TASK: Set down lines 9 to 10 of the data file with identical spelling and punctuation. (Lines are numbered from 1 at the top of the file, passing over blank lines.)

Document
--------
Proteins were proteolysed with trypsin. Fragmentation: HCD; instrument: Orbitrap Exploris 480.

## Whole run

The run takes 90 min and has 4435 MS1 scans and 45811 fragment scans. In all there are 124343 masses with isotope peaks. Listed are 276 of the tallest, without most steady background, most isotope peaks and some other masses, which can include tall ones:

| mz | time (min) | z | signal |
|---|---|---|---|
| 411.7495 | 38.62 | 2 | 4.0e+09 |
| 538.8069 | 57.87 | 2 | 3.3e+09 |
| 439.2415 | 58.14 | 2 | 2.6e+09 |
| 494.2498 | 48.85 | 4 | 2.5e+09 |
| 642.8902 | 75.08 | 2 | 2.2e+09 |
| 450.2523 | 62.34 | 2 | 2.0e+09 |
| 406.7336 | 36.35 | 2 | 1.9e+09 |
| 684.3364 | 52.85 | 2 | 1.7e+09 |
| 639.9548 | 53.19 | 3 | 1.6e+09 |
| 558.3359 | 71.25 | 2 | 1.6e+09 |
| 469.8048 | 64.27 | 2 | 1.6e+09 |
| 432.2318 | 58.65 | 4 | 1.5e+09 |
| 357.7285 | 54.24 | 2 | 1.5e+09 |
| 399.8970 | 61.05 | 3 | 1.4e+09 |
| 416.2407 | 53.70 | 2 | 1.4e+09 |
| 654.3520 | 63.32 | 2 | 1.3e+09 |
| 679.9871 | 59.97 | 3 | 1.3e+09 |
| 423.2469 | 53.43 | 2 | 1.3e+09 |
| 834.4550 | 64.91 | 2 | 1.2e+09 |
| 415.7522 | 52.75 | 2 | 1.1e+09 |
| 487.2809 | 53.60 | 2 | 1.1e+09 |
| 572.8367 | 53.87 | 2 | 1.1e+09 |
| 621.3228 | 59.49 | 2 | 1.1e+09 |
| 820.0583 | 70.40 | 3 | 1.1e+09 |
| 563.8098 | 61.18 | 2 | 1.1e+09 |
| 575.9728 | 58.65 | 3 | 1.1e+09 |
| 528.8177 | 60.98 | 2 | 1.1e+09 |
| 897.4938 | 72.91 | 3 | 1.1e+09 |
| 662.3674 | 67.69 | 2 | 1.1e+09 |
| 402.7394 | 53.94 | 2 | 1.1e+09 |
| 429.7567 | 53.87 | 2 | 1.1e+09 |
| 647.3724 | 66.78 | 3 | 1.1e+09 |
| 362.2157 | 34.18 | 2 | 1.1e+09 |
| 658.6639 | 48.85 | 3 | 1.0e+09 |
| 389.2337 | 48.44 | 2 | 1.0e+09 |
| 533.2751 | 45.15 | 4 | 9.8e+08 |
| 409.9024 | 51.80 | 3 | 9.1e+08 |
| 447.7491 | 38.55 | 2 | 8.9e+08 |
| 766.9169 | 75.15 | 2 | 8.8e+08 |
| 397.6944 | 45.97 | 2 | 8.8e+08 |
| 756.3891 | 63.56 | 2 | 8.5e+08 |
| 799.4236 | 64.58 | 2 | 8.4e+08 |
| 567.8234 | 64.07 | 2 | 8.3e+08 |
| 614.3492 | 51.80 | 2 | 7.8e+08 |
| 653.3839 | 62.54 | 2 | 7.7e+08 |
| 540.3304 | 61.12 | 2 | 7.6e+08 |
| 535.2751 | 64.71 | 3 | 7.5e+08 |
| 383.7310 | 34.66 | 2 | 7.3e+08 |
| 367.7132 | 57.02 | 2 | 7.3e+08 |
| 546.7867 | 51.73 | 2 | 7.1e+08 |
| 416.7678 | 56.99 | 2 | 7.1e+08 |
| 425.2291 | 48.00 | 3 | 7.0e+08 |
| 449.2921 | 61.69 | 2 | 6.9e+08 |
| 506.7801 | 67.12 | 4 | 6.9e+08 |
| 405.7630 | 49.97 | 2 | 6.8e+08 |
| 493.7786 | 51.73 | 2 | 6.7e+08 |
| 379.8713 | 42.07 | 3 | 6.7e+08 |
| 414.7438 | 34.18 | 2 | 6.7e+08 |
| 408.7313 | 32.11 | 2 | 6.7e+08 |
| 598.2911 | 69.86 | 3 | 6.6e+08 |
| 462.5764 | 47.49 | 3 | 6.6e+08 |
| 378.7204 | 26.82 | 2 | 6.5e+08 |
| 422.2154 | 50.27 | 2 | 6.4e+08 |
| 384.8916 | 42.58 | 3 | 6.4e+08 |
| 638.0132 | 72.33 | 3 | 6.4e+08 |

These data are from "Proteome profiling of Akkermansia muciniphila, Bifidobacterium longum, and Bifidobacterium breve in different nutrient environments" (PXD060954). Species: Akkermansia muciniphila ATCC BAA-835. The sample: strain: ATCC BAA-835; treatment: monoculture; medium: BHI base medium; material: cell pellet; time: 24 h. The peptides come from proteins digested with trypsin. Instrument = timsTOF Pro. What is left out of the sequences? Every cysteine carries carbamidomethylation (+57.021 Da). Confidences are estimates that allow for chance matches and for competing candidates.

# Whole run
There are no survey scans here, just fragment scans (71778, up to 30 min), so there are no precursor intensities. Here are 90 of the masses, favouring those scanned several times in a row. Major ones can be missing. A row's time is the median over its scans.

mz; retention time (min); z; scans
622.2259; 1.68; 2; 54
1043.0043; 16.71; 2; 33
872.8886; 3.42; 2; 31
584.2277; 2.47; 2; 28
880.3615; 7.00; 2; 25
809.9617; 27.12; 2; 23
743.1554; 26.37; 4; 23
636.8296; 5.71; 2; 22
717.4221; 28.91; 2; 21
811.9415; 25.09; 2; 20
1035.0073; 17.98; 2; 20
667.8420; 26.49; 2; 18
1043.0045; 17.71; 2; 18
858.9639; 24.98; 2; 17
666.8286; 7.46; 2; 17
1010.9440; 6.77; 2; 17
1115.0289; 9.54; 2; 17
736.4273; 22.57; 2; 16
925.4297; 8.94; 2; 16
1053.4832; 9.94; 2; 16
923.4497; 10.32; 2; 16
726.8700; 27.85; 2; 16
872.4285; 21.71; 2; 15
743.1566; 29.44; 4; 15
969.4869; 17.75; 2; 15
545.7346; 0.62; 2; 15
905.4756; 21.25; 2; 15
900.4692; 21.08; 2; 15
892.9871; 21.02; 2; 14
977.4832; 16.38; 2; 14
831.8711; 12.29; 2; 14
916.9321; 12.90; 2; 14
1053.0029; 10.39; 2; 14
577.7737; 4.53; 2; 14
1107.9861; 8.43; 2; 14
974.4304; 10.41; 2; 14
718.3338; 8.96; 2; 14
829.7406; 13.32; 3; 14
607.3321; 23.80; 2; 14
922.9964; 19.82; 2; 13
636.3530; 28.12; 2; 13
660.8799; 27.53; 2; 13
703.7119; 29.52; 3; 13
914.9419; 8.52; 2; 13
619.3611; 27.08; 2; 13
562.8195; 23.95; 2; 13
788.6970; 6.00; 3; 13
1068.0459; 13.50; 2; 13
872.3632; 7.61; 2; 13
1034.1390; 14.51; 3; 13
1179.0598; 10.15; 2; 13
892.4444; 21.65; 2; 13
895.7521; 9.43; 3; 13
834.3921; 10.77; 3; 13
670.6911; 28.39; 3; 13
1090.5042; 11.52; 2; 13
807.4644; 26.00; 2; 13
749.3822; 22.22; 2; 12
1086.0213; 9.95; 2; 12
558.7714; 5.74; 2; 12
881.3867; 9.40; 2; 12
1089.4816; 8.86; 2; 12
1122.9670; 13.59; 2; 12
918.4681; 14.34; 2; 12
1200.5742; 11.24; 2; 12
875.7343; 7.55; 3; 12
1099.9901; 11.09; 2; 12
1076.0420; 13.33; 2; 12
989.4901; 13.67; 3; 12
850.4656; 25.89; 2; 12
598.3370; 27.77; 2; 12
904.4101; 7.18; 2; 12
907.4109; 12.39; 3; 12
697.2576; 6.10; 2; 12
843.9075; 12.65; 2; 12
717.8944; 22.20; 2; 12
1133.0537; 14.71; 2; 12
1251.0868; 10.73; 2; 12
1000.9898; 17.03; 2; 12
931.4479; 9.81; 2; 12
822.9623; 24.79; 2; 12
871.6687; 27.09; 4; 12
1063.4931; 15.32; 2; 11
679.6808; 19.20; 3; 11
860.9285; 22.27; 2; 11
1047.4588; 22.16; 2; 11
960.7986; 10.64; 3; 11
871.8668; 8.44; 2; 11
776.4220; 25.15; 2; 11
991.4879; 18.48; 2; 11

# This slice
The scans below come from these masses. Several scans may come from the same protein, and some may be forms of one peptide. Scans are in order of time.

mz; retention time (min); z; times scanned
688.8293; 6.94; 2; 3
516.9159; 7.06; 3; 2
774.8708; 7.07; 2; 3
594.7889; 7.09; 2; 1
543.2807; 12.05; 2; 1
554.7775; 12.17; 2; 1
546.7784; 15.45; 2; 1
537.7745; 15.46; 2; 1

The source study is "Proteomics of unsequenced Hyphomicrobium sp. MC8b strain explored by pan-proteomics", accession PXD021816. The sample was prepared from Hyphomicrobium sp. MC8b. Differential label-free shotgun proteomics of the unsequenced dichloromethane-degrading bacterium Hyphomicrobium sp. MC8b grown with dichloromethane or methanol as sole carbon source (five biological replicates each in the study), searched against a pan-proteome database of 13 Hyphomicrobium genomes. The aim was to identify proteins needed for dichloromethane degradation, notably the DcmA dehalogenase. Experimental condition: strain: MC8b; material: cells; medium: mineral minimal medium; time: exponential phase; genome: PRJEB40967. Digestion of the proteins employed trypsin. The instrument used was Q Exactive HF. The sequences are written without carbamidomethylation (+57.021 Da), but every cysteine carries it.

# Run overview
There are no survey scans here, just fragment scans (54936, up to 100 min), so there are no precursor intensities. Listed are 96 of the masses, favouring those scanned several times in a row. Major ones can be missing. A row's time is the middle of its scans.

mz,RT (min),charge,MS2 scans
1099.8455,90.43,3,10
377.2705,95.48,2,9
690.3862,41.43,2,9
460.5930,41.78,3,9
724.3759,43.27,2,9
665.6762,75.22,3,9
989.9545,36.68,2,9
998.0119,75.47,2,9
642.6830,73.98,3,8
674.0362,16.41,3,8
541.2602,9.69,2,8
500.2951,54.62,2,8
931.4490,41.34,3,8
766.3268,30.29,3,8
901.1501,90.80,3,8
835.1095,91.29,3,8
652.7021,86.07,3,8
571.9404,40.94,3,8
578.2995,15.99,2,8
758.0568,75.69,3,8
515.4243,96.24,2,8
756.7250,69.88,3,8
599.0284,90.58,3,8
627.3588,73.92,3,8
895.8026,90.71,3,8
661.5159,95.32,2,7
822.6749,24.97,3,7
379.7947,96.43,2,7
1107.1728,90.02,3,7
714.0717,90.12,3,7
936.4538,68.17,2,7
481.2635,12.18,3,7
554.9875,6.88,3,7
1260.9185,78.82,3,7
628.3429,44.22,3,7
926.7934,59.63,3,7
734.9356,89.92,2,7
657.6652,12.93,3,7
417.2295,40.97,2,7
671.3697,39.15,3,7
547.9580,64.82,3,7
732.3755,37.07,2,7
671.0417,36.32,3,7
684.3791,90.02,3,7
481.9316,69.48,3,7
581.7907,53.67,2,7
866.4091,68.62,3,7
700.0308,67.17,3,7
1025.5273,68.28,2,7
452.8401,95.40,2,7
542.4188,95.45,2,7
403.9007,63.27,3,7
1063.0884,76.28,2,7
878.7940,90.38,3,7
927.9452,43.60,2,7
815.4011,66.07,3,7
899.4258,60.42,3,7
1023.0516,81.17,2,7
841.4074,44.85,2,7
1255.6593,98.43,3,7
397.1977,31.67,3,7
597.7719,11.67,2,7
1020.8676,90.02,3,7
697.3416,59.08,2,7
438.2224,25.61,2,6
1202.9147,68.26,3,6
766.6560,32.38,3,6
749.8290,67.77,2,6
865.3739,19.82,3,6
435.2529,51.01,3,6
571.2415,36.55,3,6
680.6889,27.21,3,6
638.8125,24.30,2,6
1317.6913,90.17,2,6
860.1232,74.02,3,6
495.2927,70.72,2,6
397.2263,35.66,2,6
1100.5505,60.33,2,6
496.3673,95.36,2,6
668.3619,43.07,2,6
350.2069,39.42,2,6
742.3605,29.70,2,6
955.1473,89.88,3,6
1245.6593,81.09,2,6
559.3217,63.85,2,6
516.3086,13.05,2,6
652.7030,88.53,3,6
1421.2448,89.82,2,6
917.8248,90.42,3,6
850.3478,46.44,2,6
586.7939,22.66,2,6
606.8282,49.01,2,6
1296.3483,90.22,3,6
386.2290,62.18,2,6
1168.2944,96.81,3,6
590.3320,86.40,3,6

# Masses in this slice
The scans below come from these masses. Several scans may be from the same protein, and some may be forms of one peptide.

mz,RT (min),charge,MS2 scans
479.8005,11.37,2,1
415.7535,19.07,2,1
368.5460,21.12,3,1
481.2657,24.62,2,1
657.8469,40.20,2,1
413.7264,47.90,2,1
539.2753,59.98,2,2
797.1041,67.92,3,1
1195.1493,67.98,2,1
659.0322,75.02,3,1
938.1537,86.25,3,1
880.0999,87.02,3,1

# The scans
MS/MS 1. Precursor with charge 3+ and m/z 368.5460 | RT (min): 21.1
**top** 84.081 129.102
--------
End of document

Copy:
| 494.2498 | 48.85 | 4 | 2.5e+09 |
| 642.8902 | 75.08 | 2 | 2.2e+09 |